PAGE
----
Windows 11 is out now – and while it may be tempting to install it straight away, industry experts, such as analysts Gartner, are advising a more cautious approach.
As The Register reports, Gartner research vice president Stephen Kleynhans refers to Windows 11 as an “overdue facelift,” which doesn’t offer enough new features or changes. “All of these capabilities could have been released as just another feature update for Windows 10.”
In a rather pointed comment, Kleynhans suggests that by calling this new release Windows 11, Microsoft “has created a marketing opportunity,” rather than releasing a substantial new operating system.
Because Windows 11 doesn’t bring any substantial changes, Kleynhans recommends that individuals – and especially businesses – hold off rushing into upgrading to the new operating system.
Slowly but surely
Kleynhans suggests that businesses should instead devise a timeline to evaluate Windows 11, then migrate to Windows 11 over the next year.
Another option, Kleynhans suggests, is to run pilot tests amongst employees. “Enterprises should run small pilots in 2022 using the initial Windows 11 21H2 release, to develop familiarity with the new UX and understand potential user and support impact.”
While Windows 11 isn’t a major departure from Windows 10, there are some differences, especially in the user interface, that could cause confusion. By slowly testing out Windows 11 with a few employees, you should be able to identify any potential issues (and sort them) before rolling it out to your entire workforce.
This is a much more sensible approach than just putting everyone on Windows 11 at the same time, then trying to fix all the problems at once.
We spoke to Kleynhans as well, and he told us that Windows 11’s user interface is likely to evolve over time based on user feedback. The company has done this before, and while any changes to Windows 11’s look and behavior “won’t be as extreme as the rework that happened between Windows 8 and Windows 8.1… it is likely there will be a few noticeable changes.”
By moving your employees onto Windows 11 too quickly, Kleynhans suggests, they may have to learn how to use Windows 11’s initial user interface, and then have to get used to any subsequent changes, “potentially experiencing two learning curves.”
While Kleynhans told us that “the risks of early adoption are small and likely manageable,” he believes that “most organizations don’t have a particularly compelling reason to rush this transition.” In the coming days, we’ll be going into more depth about the challenges to businesses that Kleynhans told us about.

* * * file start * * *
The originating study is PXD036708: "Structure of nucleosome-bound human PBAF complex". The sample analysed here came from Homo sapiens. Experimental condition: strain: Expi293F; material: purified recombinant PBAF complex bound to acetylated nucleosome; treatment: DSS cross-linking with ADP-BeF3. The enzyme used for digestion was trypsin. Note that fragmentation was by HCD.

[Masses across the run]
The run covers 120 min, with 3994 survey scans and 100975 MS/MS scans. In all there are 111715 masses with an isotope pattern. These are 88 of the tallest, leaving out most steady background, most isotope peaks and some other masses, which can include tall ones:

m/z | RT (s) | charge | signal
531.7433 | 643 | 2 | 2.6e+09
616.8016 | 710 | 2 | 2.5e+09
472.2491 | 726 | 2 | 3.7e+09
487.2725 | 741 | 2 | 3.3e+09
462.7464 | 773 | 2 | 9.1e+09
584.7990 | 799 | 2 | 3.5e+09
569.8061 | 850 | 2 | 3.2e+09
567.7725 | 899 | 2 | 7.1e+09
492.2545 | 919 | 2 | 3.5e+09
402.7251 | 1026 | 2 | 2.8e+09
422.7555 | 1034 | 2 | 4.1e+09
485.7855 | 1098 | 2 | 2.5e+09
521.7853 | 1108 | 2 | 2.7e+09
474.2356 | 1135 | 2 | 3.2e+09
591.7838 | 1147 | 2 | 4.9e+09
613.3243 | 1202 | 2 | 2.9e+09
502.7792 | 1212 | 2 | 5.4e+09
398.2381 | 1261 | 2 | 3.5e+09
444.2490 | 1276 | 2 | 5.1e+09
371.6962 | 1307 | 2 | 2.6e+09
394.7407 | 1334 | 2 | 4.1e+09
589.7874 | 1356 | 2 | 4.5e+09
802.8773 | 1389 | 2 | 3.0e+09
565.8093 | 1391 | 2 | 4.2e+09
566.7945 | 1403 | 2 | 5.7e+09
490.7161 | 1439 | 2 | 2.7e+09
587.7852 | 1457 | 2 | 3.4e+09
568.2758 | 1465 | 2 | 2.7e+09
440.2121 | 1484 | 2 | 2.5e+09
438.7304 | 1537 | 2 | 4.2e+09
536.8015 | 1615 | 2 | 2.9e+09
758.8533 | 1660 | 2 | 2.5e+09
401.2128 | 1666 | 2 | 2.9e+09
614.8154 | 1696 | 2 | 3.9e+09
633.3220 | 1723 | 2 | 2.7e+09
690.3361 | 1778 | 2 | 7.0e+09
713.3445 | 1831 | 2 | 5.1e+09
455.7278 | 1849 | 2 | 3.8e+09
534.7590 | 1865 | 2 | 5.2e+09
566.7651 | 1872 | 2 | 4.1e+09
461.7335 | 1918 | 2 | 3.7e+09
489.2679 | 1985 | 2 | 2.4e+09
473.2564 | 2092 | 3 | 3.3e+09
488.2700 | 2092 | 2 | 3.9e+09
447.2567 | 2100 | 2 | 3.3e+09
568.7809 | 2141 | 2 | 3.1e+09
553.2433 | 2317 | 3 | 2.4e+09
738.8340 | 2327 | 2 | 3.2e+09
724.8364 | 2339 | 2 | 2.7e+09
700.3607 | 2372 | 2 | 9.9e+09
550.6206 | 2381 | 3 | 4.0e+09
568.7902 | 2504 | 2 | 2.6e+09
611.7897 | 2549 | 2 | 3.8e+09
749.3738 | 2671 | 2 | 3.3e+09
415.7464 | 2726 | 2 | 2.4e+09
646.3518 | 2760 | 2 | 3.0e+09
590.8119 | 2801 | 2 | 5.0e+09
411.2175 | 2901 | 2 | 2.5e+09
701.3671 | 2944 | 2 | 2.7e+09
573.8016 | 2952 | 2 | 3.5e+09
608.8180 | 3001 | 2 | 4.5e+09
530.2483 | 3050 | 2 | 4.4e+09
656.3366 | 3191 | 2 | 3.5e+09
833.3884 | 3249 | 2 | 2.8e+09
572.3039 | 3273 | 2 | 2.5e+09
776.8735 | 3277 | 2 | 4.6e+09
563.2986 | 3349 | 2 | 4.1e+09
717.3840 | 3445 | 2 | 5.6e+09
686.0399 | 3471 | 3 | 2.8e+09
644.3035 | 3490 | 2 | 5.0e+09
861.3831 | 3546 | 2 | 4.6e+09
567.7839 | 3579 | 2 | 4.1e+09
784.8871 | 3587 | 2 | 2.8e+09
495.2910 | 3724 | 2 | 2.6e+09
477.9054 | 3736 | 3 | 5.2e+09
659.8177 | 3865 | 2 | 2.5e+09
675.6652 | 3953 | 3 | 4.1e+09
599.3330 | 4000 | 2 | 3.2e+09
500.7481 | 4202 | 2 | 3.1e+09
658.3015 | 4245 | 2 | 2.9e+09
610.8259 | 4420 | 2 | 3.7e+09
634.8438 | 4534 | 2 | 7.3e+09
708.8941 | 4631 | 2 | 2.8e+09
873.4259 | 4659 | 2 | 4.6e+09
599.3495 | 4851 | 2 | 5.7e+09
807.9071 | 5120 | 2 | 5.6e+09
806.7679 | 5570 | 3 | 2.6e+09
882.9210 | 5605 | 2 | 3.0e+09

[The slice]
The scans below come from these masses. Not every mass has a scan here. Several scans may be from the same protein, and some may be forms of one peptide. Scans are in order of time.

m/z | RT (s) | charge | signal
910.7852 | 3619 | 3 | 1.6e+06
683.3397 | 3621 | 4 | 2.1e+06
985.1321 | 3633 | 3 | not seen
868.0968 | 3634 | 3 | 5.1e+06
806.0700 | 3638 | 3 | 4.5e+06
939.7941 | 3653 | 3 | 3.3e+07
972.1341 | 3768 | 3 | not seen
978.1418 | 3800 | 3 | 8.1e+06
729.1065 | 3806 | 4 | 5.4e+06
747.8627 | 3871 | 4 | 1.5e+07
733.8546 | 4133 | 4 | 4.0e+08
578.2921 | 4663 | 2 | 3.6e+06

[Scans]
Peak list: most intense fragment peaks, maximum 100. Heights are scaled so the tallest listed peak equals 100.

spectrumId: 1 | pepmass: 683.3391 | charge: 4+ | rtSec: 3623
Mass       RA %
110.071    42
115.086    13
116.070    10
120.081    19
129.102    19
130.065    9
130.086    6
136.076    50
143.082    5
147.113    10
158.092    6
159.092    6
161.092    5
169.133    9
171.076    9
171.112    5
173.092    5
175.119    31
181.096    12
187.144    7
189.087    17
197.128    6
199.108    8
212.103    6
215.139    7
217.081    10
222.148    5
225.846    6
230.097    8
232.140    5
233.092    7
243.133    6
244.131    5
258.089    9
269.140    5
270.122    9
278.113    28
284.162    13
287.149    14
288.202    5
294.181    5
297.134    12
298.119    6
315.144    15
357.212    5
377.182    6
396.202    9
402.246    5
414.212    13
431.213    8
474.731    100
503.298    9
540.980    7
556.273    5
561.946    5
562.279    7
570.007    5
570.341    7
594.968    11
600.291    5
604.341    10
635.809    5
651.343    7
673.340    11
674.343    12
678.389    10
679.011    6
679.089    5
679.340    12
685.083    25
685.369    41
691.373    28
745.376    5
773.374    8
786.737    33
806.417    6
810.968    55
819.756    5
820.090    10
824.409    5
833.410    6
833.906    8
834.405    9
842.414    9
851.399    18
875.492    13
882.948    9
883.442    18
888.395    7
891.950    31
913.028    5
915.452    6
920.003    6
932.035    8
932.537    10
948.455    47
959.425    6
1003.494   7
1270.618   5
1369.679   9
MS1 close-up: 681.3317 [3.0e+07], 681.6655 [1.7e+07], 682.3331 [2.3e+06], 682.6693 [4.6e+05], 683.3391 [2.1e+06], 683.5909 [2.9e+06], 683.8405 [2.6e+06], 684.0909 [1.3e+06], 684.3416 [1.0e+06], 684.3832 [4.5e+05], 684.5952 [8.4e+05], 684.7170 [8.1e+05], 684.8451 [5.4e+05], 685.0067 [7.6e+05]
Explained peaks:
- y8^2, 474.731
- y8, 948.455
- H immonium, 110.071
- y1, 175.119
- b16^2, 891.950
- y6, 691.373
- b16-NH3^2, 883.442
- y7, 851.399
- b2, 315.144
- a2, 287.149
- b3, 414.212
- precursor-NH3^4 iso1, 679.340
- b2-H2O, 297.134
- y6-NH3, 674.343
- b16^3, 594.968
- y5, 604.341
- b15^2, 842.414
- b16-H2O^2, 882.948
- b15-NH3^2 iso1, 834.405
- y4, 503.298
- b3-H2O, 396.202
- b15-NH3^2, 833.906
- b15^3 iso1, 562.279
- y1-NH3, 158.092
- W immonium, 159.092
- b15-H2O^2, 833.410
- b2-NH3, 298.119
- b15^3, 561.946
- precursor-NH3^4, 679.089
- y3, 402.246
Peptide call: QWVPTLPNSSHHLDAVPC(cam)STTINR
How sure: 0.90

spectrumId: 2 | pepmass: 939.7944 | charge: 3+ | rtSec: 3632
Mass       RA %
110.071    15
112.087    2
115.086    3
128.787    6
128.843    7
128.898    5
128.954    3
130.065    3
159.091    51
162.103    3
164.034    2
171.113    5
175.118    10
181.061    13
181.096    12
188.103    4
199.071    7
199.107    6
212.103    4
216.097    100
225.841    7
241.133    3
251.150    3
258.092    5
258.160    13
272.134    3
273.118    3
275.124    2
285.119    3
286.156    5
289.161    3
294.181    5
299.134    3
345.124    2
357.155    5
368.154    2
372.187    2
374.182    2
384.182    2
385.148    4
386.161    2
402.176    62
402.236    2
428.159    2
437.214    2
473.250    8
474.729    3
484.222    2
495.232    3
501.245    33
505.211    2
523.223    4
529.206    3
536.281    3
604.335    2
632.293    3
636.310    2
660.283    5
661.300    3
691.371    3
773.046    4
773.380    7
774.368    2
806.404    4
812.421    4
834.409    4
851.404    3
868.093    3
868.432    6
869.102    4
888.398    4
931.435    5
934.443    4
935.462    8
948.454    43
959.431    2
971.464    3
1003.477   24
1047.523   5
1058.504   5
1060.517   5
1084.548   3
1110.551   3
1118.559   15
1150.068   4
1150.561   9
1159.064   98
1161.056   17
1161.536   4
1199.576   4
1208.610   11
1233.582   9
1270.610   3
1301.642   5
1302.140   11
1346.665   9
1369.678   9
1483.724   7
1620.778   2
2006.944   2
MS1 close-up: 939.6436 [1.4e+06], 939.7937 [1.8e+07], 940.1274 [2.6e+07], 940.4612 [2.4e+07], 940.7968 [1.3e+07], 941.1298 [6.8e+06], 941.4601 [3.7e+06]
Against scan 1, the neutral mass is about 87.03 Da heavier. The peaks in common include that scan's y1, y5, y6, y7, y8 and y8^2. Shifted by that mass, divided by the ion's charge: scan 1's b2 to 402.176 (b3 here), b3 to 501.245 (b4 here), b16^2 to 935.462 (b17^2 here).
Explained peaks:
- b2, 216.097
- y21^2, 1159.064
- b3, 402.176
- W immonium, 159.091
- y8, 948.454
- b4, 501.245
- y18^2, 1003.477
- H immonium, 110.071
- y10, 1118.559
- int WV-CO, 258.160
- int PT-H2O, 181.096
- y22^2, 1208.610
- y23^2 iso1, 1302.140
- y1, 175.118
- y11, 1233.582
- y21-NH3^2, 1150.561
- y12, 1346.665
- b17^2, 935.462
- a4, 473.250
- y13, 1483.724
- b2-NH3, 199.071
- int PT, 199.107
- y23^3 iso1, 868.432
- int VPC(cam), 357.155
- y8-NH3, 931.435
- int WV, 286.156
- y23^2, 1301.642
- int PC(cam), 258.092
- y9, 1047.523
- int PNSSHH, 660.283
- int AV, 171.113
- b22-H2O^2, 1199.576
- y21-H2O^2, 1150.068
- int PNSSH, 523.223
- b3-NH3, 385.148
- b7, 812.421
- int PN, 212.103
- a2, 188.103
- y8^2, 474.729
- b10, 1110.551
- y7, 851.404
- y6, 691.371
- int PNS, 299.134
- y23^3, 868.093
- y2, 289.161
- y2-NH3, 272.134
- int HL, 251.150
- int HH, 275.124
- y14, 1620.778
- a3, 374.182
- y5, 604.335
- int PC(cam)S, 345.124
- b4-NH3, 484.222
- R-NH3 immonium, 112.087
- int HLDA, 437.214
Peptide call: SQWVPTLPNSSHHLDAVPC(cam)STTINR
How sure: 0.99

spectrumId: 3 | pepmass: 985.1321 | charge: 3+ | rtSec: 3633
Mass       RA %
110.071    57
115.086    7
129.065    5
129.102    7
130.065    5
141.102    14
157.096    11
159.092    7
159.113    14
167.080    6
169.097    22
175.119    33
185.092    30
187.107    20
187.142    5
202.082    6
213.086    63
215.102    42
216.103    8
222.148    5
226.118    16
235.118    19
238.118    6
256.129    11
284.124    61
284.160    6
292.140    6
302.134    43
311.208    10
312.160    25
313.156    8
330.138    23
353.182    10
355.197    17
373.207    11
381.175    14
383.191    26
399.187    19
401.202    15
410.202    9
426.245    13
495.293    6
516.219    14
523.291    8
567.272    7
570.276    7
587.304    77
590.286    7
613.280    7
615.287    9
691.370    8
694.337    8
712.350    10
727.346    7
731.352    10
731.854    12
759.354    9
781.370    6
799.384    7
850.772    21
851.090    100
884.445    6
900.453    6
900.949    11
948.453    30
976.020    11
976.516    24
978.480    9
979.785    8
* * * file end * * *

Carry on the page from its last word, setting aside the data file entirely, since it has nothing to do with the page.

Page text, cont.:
Analysis: Wise advice
Taking a cautious approach to upgrading to Windows 11 is in our view the right way to do things. In our Windows 11 review, we praise the operating system for a lot of things, but there’s no denying that Windows 11 sometimes feels like an incremental update over Windows 10.
These smaller changes mean we’re unlikely to see major problems when upgrading from Windows 10 to Windows 11 – certainly nothing like the driver issues and app compatibility problems that plagued the switch from Windows XP to Windows Vista, for example.
However, there have been Windows 11 problems already, so upgrading to the operating system so close to launch is always going to bring a degree of risk that your PC may encounter issues. For businesses with lots of computers that are mission critical, these risks are far more pronounced.
Rob Metcalf, Head of Cloud and Infrastructure at ATech Cloud, spoke to us about how “Windows 11 brings in many innovations and lessons learned from Windows 10,” and that “as a result of these changes, many businesses will be forced to implement solutions to upgrade existing hardware firmware, most of which goes untouched, to allow the operating system to even install.”
Metcalf is referring to the requirement for PCs to support TPM 2.0, a security feature that is causing some people with modern PCs to find they are unable to install Windows 11.
“With the requirement for secure boot and TPM 2.0 no longer being just an option but instead being mandatory,” Metcalf told us, “companies will need solutions for making their devices compatible with the new operating system. The good news is most devices built in the last five years should support it, however many have out of date firmware.”
Scott Riley, director of Cloud Nexus and an expert in Microsoft 365 and Azure, explained to us that he recommend home users to upgrade to Windows 11, as “the fresh clean interface is a really nice overhaul, and the majority of what’s happening in the background is very much Windows 10.”
However, he told us that he “would encourage businesses to take a staged approach to rolling out Windows 11… We need to consider that not everyone in the business is on the same tech-savvy level. While there aren’t a huge amount of changes, it’s enough that some users might feel a bit uncomfortable in having it dropped on them.” This is broadly in line with what Kleynhans suggests.
“The good news,” Riley explains, “is that there’s no pressure to upgrade. Windows 10 is supported through to October 2025, giving businesses plenty of time to plan the upgrade.”
Considering the limited new features that Windows 11 brings, then, there’s not much to be gained from upgrading just yet. However, as with Windows 10, Microsoft will continue to update and evolve Windows 11 over the coming months and years.
This should help fix most of the early problems, while adding more features that will make upgrading to Windows 11 much more worthwhile – and this applies to both businesses and home users. When it comes to upgrading to Windows 11, it’s definitely worth holding off for now.